There is a moment in To Play the King, the second series of the televised version of Michael Dobbs’ political trilogy The House of Cards, when Francis Urquhart, the Macchiavellian Tory Prime Minister, played by the brilliant Ian Richardson, has forced the King, played by Michael Kitchen, into a position where the liberal, progressive monarch is forced to abdicate. The King seems at a loss to understand Urquhart’s attitude. Urquhart explains calmly that his ancestors had travelled south in the retinue of James Stuart in 1603, when Stuart, James VI of Scotland, added England to his realms. In the light of such ancestry, Urquhart regards the King’s family as no more than German upstarts.
The expression of Scottish nationalist sentiment sounded strange on the lips of Urquhart, but even Francis Urquhart would have been driven into nationalism were he to encounter some attitudes.
A Scottish friend used to complain bitterly about the BBC’s classification of the regions of Britain, “The North”, Duncan would exclaim, “is the man talking about Wick? How is Leeds ‘the North’? Duncan would have been exasperated at a textbook which described itself as a work on the political anatomy of Britain and opened with a declaration that by Britain this book meant England. He would have been severely displeased at this morning’s news.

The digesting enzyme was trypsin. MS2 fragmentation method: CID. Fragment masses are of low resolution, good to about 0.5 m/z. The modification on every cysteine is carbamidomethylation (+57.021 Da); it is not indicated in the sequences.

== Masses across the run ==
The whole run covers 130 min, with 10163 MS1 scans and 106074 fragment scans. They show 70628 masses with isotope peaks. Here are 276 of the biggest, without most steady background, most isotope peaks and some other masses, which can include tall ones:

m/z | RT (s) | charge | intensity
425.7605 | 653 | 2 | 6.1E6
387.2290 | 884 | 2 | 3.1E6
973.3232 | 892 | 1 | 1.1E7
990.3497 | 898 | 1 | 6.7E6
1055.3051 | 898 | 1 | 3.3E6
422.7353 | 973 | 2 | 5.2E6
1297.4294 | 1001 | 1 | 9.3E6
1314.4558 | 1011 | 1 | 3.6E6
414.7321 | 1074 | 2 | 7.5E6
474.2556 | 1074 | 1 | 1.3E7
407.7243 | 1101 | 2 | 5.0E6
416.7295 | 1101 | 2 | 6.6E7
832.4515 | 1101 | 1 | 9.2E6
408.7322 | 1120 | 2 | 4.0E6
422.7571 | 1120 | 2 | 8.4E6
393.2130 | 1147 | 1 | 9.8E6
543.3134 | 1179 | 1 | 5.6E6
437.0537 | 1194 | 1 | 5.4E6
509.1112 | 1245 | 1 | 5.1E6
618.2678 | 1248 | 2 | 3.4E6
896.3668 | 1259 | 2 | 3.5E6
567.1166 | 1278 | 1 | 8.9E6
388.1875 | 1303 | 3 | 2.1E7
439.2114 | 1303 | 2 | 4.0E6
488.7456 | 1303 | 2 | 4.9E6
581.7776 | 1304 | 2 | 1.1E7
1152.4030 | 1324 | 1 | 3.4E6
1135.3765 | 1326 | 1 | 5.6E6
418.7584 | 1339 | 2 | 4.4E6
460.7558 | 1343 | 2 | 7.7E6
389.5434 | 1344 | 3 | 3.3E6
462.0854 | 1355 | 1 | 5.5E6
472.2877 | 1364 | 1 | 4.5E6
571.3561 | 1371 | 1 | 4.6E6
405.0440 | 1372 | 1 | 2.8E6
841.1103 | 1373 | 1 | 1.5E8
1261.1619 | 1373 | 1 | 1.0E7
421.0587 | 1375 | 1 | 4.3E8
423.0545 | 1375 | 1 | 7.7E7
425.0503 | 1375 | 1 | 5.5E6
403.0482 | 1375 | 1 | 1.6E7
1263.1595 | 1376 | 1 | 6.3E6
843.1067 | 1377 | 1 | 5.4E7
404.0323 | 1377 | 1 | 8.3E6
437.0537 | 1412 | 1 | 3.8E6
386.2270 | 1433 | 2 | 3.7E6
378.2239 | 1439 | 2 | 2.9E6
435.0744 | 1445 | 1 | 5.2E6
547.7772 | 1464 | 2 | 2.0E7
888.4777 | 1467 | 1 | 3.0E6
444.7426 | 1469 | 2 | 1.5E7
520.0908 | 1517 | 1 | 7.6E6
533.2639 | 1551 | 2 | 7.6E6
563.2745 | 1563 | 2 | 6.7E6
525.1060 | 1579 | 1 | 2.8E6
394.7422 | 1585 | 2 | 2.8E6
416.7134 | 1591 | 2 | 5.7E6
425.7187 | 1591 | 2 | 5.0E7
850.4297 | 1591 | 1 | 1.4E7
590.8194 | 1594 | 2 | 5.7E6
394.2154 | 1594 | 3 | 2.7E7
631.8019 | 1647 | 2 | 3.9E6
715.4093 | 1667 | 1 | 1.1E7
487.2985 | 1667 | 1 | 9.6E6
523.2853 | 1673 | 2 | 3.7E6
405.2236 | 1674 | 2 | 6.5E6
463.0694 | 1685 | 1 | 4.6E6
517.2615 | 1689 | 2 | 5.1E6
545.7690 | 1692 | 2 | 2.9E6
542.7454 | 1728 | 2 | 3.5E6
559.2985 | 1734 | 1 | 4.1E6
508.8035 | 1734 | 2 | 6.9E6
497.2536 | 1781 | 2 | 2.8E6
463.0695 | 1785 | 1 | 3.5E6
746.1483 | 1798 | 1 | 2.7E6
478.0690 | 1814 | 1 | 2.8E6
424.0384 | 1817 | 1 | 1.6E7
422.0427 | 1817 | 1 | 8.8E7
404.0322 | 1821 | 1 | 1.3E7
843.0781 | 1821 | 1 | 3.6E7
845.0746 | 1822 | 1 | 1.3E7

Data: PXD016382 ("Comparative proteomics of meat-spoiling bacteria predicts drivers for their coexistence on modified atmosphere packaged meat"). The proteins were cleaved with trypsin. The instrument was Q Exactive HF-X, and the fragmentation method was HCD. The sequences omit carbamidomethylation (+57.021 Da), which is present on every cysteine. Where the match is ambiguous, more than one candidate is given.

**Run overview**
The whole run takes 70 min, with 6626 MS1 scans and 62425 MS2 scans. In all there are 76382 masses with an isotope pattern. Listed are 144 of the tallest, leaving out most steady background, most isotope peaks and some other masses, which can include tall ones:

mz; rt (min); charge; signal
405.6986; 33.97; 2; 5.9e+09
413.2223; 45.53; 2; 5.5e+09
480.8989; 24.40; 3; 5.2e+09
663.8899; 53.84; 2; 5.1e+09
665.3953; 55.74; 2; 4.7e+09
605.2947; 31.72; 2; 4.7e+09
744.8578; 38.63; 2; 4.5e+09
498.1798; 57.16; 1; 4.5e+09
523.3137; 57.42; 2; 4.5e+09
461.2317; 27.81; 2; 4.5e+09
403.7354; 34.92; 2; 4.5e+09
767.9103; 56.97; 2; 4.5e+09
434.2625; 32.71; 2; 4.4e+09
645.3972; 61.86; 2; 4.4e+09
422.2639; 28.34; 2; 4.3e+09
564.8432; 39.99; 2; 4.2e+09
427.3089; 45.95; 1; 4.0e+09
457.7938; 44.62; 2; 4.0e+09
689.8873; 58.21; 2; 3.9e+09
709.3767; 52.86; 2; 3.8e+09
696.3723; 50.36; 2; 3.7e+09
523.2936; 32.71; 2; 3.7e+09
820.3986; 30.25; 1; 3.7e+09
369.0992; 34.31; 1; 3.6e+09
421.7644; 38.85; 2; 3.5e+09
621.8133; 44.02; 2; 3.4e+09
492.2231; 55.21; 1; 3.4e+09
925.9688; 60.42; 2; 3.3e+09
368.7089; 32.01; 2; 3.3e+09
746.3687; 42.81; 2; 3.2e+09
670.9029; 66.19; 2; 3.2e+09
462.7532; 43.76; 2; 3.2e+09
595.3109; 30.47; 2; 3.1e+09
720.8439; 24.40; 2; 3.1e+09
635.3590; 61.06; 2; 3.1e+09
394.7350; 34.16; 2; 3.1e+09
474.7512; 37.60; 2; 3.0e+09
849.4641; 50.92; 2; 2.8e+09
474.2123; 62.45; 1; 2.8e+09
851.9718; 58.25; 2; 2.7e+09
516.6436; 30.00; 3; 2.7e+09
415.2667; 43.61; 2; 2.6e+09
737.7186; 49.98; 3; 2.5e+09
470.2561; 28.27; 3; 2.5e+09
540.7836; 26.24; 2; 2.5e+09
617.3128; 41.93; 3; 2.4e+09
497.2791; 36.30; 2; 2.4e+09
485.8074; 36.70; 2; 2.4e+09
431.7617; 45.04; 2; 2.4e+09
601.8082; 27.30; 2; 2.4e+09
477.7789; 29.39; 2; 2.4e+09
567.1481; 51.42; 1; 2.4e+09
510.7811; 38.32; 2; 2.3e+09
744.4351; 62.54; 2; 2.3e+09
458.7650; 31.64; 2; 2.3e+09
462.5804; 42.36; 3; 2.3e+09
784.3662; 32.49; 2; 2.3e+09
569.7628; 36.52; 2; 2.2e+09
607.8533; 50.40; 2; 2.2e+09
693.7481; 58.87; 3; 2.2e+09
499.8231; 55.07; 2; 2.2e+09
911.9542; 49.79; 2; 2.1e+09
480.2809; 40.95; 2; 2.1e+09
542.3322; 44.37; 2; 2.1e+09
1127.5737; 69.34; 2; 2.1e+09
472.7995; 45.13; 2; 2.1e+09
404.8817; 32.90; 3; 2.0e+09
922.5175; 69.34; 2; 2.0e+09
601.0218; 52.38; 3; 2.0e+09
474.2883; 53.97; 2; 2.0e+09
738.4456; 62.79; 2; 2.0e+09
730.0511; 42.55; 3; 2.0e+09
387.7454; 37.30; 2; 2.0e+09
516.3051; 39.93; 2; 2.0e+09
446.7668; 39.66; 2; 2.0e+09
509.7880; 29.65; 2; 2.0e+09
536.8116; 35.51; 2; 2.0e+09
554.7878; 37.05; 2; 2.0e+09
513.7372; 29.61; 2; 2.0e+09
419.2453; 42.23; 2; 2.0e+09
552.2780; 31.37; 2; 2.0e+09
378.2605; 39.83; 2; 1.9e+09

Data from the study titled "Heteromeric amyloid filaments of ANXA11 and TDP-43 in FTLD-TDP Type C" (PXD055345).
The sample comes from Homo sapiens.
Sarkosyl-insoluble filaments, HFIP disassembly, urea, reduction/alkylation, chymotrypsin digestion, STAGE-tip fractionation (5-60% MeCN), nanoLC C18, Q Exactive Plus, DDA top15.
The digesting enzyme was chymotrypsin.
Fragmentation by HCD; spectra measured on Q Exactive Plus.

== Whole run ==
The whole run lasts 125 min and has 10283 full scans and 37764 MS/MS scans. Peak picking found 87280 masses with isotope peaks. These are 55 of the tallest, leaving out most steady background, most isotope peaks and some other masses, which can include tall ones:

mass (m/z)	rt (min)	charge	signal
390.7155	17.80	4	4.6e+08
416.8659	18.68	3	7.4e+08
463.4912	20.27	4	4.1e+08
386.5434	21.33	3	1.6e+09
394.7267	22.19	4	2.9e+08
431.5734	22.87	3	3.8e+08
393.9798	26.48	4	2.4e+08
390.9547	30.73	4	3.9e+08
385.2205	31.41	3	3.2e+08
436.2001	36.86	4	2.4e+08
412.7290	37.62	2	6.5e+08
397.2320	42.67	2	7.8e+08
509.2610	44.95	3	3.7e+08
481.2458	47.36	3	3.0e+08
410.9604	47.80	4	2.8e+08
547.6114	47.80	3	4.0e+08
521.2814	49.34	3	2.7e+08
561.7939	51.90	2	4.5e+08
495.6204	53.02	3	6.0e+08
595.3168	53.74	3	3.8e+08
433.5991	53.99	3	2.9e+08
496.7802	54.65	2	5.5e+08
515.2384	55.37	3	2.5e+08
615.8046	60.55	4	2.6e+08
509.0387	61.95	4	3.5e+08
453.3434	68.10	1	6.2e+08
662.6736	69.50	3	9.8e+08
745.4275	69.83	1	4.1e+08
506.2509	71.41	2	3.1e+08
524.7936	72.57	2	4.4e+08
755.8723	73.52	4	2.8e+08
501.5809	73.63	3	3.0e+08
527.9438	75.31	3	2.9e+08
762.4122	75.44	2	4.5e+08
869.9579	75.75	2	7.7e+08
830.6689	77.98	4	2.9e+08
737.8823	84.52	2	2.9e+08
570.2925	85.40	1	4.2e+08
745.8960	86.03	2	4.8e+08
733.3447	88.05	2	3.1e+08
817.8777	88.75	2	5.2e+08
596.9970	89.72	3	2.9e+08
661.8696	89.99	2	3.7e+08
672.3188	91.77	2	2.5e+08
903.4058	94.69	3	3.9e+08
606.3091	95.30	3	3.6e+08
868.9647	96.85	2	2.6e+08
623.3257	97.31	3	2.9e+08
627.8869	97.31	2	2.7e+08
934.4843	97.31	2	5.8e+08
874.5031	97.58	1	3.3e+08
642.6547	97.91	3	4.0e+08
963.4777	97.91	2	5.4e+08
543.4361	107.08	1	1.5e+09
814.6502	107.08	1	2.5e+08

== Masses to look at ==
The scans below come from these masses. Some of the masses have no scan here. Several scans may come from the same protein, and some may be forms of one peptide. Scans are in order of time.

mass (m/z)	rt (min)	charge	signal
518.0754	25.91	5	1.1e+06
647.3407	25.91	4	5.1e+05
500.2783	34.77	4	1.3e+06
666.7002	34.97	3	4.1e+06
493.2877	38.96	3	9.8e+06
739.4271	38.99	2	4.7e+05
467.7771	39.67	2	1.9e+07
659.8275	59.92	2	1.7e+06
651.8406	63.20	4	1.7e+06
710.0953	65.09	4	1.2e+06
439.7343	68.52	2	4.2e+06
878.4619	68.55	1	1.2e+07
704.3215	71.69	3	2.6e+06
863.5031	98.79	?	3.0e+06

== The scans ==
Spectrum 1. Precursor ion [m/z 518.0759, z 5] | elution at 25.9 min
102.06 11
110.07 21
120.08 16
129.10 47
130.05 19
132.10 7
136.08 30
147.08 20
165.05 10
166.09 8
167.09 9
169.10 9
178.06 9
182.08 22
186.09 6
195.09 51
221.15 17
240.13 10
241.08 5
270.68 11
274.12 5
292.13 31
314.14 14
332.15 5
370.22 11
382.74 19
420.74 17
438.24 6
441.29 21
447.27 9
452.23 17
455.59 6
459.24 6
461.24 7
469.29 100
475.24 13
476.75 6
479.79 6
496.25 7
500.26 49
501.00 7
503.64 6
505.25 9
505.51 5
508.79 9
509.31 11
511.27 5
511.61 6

The English Football Association have decided that they speak for the whole of Great Britain in a report on the BBC this morning. The Scottish, Welsh and Northern Irish Associations have expressed concern that the fielding of a Great Britain football team might raise questions at FIFA of the independent status of the four associations. Never mind what anyone else thinks, Brian Barwick of the English Football Association is determined to have his own way:
FA boss Barwick said he understood the concerns of the other home nations but stressed a team would be entered come what may.
“We have to respect their views but this is an Olympics that is going to take place in London in four years’ time and I think you’ll get from my view that there’s an appetite for us to have a team,” he said.
Who does he mean by ‘us’? Who do you think?
Asked if there was a chance it could be composed entirely of English players he replied: “Didn’t we win a hockey (gold) medal in 1988 with all English players and one Northern Irish player? There is precedent.”
Ah, Mr Barwick, have you forgotten how bad our English football team is? England is forty times the size of Northern Ireland, and, Mr Barwick, do you remember what happened two years ago in Belfast?